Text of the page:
more sensual digital art. just a thought… sensuality is not something i’ve explored in my work for many years. i was just thinking about making the work more tactile, something people can look at and get aroused by…lol. to make products like this, i’d have to go back to the studio and start experimenting with actual stuff again. that is to say, paints and finishes. i started to use a computer to get away from all that mess, but may be materials technology can again come to my rescue and allow me to make new sensual forms without getting my hand dirty. i get dirty for a living, i prefer to keep the process of my art making as clean as possible.
Archive for May, 2007
today i’ve been thinking about what form my print shop should take and perhaps more importantly what form the prints should take. i’d like to make a broad range of my work available as simple mounted prints. i’m looking at ways to keep the price down, yet still creating a product that will last.
anything on my site is effectively for sale as a print. anyone wishing to make a purchase now before i set my prices in my shop should email me the name of the work they like and i’ll work out a good deal for them.
a sketch from today’s return to making ‘real art’… the blue is not ‘in’, it just shows you what’s what.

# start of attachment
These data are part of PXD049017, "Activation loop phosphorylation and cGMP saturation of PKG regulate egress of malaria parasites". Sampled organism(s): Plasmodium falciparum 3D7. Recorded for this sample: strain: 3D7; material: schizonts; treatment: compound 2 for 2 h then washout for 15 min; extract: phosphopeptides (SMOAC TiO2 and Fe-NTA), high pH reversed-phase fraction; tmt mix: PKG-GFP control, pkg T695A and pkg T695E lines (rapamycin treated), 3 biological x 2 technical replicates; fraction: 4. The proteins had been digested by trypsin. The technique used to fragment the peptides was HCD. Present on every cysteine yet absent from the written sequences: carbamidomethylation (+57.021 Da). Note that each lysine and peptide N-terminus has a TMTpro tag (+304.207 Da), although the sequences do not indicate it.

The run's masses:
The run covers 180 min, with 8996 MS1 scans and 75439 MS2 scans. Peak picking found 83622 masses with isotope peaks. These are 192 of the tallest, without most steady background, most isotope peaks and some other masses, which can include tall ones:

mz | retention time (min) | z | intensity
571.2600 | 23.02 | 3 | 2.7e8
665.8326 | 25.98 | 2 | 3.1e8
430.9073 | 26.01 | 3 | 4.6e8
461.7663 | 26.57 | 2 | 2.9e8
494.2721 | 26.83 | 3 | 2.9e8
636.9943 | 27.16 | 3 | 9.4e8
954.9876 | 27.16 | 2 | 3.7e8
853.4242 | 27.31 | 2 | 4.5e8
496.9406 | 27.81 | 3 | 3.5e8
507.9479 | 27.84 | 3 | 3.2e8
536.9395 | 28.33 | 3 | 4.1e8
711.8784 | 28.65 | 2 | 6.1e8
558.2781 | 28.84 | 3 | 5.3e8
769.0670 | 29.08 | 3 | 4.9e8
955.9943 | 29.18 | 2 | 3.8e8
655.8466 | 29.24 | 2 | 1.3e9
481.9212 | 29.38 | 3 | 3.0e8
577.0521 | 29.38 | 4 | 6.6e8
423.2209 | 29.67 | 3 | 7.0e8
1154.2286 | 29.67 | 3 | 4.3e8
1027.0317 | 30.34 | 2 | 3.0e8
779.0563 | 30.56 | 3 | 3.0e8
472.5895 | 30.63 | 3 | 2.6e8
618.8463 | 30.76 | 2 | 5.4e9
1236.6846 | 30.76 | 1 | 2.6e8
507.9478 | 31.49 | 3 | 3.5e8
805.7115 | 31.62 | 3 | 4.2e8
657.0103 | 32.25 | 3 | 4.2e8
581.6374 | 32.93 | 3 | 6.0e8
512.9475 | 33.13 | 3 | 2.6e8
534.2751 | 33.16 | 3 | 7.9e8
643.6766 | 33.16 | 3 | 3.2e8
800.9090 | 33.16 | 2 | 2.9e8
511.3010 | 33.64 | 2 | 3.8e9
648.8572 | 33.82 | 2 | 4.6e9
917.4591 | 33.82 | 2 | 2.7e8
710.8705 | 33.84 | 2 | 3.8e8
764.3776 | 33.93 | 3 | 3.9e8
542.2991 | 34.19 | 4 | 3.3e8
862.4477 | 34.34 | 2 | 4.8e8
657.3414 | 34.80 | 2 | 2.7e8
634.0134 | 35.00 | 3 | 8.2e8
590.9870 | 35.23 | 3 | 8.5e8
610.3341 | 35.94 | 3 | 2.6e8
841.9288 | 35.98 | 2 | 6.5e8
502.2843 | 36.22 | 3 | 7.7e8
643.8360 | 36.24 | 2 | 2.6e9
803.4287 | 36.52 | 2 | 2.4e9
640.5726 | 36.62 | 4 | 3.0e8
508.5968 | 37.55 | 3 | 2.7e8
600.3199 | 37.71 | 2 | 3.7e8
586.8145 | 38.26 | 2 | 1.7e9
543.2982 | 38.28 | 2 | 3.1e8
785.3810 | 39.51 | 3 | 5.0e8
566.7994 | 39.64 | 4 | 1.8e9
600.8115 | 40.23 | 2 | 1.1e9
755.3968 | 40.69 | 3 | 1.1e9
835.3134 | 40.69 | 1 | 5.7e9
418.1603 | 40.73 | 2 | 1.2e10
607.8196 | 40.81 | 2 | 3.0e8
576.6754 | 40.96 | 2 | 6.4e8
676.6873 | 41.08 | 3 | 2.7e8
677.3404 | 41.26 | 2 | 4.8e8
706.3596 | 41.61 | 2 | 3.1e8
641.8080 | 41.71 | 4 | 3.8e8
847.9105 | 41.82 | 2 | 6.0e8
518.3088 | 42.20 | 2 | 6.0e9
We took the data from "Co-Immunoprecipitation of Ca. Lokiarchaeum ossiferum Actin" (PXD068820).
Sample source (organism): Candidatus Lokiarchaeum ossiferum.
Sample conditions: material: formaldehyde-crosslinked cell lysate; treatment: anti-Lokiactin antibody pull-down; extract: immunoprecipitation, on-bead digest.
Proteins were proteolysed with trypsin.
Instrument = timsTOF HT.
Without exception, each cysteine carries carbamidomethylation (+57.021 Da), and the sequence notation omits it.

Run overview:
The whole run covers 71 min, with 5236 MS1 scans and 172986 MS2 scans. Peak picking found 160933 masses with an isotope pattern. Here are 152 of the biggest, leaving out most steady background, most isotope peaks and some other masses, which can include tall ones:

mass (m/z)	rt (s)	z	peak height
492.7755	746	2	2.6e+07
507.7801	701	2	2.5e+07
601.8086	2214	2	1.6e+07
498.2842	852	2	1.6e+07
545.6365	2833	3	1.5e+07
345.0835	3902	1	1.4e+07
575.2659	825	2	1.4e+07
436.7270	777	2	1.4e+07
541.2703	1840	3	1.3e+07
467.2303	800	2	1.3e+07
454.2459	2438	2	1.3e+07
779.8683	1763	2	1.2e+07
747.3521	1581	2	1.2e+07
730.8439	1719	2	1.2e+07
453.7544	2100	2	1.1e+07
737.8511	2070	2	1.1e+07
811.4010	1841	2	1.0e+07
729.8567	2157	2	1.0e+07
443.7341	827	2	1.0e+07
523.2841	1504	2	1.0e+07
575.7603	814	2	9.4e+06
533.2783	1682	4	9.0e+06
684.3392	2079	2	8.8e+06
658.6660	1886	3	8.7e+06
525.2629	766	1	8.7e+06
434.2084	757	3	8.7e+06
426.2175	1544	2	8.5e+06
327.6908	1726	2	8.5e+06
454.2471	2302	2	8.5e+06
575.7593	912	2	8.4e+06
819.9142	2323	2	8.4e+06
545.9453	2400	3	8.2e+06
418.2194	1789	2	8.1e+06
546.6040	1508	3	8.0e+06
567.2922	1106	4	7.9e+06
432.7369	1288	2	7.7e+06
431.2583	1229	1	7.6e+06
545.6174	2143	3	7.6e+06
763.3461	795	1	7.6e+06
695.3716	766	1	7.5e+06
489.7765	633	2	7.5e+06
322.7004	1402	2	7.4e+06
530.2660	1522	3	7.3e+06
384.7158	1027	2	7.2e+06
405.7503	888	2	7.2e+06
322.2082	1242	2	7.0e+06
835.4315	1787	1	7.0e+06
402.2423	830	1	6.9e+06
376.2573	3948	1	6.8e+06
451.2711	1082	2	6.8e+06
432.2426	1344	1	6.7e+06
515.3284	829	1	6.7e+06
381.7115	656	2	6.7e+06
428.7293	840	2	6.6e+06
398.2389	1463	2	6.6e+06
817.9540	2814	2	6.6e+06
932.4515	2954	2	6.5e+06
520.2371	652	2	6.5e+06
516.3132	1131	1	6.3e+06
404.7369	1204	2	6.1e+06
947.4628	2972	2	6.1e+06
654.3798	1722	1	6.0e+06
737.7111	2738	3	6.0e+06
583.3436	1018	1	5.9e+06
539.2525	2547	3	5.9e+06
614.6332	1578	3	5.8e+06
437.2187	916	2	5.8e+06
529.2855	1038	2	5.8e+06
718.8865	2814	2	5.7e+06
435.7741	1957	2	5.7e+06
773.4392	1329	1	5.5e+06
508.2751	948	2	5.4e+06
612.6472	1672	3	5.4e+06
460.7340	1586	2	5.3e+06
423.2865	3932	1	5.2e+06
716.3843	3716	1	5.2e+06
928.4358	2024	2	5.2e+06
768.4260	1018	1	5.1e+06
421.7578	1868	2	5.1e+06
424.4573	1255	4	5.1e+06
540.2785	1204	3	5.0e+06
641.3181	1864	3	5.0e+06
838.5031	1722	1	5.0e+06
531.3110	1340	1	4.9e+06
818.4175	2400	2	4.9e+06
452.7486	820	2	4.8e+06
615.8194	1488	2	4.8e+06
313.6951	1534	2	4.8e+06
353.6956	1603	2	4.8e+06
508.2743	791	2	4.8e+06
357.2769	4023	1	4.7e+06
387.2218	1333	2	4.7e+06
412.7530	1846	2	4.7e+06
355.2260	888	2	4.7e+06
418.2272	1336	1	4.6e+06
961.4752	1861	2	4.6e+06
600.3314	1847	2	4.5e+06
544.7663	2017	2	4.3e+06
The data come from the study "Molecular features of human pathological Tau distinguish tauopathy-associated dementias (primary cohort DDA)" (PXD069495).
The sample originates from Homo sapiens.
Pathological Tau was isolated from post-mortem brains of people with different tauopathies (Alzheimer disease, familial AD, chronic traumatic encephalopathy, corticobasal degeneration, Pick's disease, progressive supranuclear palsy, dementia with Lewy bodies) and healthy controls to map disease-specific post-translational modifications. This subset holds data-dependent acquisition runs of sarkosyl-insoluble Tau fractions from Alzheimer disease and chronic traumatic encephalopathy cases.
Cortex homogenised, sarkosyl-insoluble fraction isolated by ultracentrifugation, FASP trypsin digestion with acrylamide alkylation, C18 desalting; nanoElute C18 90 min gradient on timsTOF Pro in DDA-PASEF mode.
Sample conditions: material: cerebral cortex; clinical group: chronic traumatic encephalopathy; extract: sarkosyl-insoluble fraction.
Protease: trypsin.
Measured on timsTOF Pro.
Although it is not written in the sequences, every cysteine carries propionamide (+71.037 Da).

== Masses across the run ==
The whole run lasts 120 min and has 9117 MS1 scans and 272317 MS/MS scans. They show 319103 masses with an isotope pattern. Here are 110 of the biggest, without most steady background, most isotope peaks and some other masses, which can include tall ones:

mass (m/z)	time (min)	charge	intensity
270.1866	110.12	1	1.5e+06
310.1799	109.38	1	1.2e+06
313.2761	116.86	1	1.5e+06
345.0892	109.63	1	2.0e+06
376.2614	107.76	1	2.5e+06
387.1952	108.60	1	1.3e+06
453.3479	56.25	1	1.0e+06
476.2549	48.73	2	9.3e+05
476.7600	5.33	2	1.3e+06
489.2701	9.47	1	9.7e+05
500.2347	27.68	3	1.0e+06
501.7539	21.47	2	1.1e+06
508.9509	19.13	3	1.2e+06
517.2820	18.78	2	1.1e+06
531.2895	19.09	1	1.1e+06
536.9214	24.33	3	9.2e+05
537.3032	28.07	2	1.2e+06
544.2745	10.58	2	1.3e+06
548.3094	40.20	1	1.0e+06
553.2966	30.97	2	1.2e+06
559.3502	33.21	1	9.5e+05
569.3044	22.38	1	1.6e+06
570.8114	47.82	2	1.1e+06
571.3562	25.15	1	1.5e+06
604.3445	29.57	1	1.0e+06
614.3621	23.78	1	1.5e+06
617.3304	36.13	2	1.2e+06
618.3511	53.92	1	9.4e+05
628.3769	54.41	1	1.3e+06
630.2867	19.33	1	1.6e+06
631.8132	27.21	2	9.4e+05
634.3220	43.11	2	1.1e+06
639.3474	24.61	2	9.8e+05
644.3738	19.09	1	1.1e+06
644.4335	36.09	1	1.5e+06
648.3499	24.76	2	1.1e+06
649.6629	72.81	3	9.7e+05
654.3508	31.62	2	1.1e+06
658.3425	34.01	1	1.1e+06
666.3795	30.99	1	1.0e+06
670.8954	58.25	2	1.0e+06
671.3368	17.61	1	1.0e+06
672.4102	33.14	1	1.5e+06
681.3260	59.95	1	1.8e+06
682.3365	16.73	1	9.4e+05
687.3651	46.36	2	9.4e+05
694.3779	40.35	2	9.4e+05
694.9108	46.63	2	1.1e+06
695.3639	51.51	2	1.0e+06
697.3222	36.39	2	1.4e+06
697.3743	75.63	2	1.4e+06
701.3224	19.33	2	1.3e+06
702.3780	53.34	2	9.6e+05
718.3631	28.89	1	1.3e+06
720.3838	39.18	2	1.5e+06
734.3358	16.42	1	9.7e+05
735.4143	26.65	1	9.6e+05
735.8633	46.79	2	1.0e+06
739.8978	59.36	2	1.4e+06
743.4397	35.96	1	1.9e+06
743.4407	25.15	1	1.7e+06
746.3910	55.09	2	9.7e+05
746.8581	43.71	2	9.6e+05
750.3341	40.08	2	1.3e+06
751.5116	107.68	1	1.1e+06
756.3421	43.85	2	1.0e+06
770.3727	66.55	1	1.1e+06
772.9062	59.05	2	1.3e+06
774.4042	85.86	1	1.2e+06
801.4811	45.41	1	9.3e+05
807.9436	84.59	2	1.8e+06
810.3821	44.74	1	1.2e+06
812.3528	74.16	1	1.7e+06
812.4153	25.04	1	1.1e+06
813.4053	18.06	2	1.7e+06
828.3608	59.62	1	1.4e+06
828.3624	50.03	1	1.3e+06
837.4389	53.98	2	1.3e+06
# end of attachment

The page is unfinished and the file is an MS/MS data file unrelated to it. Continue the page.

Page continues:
this blog has been getting a significant raise in traffic recently. i don’t know if its returning visitors or if it is my articles just being picked up more in the searches. either way this increase in visibility has been in spite of me recently neglecting the ‘real art’ core of this blog. that’s my attempt at regularly updating these pages with new and exciting ‘real digital art’. the last few months have been taken up with work for my pattern project which is really just a stab at gaining broader exposure and maybe some nice cash. its funny, i often get emails from visitors asking how i became an established artist. the truth is i’ve never been financially established. i remain an underground artist and my sales are practically zero. i can only think of 2 pieces i’ve sold in over 10 years..lol